Because this "Anna Christie" - in the hands of director Gar Campbell, some excellent actors and the top notch design crew at PRT - is something you owe yourself.
Sure, it starts slow: longshoremen downing shots in a waterfront saloon; a pedestrian slice o' life at sea. Nothing happens to knock your socks off as we meet the old Dutch sailor Christopher Christopherson. And even when his long-estranged daughter Anna comes into the bar - she of the title - it's all too real and salty and soused with whisky for many sparks to fly. Partly because Chris, with his heavy Swedish accent and old-world ways, only sees what he wants to in Anna - a frail young girl, not the frayed , cynical prostitute she's become. And at this point, Anna's admittedly "tired to death," just out of the hospital and turning to her father for help. She hates men more than she hates herself, but she "didn't go wrong all in one jump," she says, and is willing to reinvent herself, to wash herself clean out at sea.
Right. We're hooked. The entire cast of "Anna Christie" is easy and thorough, chewing on O'Neill's language - lines like "I got your number the minute you stepped in the door" - as if they were peanuts. The lead roles in Campbell's ship-shape production are double cast, but in the performance I saw, Lesley Fera's Anna was every bit as hard-edged and heart-breaking as she ought to be, a strong presence who subtly guides the course of the play. Bruce French is delightful as her father, a decent man afraid of the truth, and as the irrepressible Irish sailor they literally pull from the ocean, Matt McKenzie manages to balance bravado and vulnerability, molding his Mat Burke into an often comic romantic hero worthy of any heroine . . . especially one with a past. So by the time Anna feels compelled to make a clean breast of it, own up to everything and risk driving away both men after she discovers she loves them, we're all on board with her, pulling for her and her chance of a new life. But not forgetting her father's warnings about "that old devil sea."
"Anna Christie" plays at Pacific Resident Theatre through March 10. Across town, at Hollywood's Elephant Theatre, is a somewhat new play about love and delayed self-discovery. Premiered in 1998, British playwright Kevin Elyot's "The Day I Stood Still" is getting its US debut by some very talented people. Question: with all that talent, why this play?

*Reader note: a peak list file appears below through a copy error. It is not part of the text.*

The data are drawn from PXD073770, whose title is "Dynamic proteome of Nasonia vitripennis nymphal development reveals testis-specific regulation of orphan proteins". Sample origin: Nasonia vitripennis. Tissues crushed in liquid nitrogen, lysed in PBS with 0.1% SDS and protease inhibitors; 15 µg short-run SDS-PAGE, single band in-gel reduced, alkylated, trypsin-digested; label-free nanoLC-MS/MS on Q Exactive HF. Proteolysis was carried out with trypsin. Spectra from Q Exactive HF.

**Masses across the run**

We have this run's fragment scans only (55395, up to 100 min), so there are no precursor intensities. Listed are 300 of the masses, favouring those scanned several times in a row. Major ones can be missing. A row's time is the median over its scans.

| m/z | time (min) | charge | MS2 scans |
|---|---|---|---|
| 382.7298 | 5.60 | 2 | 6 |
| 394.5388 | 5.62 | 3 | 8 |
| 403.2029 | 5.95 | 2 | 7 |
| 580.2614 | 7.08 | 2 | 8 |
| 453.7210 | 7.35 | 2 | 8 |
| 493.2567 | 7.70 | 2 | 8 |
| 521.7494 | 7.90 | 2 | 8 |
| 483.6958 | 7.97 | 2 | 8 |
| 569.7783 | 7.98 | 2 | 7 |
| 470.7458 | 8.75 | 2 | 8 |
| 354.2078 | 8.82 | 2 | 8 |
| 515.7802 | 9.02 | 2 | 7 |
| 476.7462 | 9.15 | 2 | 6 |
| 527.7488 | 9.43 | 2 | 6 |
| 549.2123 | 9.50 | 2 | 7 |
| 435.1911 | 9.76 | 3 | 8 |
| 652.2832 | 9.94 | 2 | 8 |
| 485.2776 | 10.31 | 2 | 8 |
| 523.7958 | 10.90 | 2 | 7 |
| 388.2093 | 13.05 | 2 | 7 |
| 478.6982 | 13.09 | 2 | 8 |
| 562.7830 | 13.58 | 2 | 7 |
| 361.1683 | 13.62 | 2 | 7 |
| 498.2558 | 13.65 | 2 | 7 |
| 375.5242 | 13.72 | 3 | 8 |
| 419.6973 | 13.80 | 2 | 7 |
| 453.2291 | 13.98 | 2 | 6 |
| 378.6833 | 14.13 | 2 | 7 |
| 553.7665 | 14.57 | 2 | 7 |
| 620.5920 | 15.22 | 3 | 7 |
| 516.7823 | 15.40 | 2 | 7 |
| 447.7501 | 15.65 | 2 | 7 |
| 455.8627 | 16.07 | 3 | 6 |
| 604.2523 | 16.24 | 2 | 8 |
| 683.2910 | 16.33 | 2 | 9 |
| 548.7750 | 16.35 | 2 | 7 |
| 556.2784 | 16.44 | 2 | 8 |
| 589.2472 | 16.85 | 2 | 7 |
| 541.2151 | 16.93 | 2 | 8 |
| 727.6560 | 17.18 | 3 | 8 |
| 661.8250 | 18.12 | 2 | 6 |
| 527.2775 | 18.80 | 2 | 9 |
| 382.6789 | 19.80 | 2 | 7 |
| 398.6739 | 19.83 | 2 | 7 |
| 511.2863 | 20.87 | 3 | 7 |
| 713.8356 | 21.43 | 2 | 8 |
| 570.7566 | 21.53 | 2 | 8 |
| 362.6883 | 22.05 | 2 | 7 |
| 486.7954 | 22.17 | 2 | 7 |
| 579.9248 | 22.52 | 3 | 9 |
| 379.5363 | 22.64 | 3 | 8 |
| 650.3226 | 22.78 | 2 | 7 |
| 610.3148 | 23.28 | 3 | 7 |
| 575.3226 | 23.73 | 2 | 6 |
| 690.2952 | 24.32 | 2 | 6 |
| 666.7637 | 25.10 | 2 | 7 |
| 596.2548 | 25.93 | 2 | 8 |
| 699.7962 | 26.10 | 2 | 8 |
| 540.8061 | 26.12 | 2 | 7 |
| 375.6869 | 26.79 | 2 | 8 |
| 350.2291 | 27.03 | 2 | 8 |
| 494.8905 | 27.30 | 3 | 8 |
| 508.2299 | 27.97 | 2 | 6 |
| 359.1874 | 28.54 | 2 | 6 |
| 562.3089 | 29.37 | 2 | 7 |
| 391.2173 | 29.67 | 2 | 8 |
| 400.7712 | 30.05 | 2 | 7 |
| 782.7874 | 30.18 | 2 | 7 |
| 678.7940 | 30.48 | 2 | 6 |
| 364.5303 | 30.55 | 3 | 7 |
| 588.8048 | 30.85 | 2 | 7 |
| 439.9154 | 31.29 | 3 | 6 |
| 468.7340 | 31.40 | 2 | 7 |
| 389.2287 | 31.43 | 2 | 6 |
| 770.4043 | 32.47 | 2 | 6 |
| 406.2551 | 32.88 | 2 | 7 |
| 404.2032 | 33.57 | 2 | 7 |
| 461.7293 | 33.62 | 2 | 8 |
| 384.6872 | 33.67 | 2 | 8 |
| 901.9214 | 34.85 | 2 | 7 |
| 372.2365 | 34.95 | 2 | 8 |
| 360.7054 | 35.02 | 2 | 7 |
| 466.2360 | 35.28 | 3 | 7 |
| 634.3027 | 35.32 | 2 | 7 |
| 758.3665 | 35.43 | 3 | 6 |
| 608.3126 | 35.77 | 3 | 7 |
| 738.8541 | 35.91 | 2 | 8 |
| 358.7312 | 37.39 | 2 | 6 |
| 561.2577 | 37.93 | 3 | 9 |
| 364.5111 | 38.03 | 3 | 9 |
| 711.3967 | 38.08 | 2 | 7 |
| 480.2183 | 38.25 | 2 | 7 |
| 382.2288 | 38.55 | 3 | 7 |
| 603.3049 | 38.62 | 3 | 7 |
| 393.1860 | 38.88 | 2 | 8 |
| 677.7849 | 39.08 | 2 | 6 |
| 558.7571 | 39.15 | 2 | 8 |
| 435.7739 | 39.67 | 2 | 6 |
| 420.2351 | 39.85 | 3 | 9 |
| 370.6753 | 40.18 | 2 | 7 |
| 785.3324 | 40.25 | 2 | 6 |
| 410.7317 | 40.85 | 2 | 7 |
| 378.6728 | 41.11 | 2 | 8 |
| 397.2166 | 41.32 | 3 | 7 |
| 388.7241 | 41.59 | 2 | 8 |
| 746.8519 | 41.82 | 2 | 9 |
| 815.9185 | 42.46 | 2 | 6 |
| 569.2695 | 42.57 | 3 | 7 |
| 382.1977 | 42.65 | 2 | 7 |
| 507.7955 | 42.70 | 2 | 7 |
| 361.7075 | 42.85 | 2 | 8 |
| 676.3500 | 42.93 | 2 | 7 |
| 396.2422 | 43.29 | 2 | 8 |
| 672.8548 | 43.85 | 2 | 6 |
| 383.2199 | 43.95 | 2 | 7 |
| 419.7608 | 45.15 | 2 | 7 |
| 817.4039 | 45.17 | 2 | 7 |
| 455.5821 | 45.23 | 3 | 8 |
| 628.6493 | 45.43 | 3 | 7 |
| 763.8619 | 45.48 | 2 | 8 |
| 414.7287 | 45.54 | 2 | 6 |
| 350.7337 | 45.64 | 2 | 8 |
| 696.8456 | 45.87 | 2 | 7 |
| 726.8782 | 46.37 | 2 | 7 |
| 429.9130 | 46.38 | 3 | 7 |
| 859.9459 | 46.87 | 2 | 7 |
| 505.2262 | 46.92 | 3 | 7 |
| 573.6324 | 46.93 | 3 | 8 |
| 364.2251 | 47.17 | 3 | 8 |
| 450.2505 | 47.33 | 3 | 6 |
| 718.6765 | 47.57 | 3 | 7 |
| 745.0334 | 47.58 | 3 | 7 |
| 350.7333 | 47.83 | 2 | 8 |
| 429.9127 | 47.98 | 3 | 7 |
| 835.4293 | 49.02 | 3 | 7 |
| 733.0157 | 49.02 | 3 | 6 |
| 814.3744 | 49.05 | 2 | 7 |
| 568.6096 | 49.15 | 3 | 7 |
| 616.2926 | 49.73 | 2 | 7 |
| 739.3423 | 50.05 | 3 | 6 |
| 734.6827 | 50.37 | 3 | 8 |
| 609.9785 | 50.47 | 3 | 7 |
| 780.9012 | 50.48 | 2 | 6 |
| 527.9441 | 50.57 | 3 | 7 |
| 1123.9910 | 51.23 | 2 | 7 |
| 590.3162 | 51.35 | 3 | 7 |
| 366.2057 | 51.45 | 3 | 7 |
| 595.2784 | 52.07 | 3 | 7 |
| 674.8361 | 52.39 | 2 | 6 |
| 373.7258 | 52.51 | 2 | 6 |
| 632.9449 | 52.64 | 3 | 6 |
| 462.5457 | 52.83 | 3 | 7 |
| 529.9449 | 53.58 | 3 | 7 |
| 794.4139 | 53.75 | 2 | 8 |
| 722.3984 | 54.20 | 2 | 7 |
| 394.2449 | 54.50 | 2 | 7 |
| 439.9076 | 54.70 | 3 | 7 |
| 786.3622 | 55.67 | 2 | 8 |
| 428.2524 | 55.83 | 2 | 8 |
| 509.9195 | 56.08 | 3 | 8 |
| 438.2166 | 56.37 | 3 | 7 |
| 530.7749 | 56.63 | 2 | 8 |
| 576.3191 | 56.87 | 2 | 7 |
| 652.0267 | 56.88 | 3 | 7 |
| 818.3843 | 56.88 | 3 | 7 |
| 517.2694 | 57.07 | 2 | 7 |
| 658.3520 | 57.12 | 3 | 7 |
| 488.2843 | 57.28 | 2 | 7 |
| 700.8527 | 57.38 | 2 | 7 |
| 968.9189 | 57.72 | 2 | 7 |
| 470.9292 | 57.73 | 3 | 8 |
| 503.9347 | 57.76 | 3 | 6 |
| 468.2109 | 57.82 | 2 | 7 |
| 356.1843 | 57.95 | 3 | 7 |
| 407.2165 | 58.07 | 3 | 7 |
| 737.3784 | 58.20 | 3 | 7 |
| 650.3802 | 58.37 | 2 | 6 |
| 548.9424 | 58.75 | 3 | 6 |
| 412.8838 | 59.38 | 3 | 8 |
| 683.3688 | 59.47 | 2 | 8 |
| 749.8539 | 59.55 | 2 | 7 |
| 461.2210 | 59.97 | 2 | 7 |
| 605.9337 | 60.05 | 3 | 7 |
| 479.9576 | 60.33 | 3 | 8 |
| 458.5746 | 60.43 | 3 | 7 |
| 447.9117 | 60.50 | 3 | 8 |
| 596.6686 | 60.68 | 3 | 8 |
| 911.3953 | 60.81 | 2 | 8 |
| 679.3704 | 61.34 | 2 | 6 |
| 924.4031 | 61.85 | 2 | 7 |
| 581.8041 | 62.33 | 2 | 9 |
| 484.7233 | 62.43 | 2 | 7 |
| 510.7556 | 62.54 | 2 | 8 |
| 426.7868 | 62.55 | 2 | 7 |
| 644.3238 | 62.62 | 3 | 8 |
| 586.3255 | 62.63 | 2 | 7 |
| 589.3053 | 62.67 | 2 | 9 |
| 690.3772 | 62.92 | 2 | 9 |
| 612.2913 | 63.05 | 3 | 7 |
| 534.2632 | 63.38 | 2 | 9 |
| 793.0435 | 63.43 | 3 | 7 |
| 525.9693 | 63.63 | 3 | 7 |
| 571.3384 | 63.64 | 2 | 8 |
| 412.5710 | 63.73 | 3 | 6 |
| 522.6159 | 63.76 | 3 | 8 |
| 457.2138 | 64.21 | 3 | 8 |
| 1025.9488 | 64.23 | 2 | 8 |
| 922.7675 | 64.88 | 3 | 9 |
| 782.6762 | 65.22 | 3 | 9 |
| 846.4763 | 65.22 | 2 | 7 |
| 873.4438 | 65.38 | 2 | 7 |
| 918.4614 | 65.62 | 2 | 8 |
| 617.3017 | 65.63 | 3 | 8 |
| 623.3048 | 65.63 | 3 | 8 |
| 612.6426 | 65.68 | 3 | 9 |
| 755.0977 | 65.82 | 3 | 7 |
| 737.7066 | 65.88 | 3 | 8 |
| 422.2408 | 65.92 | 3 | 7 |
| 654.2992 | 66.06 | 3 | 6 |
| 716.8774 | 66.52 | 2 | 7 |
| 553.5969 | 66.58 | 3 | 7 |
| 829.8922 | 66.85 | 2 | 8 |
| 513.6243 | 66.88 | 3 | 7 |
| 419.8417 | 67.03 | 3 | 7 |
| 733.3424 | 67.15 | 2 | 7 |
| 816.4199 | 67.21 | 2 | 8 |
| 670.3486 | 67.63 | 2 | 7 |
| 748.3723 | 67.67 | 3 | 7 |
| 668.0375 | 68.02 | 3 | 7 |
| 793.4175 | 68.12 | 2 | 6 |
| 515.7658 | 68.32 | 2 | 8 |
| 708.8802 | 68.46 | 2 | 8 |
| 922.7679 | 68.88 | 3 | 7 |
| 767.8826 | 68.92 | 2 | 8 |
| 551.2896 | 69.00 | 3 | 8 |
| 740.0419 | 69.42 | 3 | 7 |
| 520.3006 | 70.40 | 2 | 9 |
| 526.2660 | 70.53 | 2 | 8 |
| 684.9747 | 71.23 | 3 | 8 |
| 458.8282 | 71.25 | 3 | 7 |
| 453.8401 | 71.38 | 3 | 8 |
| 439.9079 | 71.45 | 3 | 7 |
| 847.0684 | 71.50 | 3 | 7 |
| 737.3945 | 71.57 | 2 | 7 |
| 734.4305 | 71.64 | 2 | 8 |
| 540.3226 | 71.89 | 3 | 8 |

In "The Day I Stood Still," time supposedly stopped at 17 for one London schoolboy, when he found out the boy he was in love with didn't feel the same way. The play starts when we meet Horace some years later, approaching middle age as a staid homosexual, not doing much besides being a befuddled guy when an old friend and her new beaux stop by unexpectedly at a really bad time. The friend happens to be the free-spirited ex-wife of his boyhood love, who happened to have died a year ago, but before this untimely death (which by an odd twist of fate Horace feels responsible for) happened to have asked Horace to be the godfather of their son. Who happens to be gay, and . . . Okay. Let's just say that the coincidences don't stop there.
Actor Timothy McNeil is terrific as Horace - funny and absolutely adorable - and surrounded by a more than decent cast, who handle some nifty, clever, clever dialogue quite well, and Milton Justice directs with a smooth touch. But "The Day I Stood Still" is an overly-long, thin play constructed with so many promissory notes . . . there's just no way to pay them all off. And even if by some miracle this talented bunch, I don't see that the return would be anything new or particularly valuable.
At the Elephant Theatre through February 17.
This Jennie Webb with Theatre Talk for KCRW.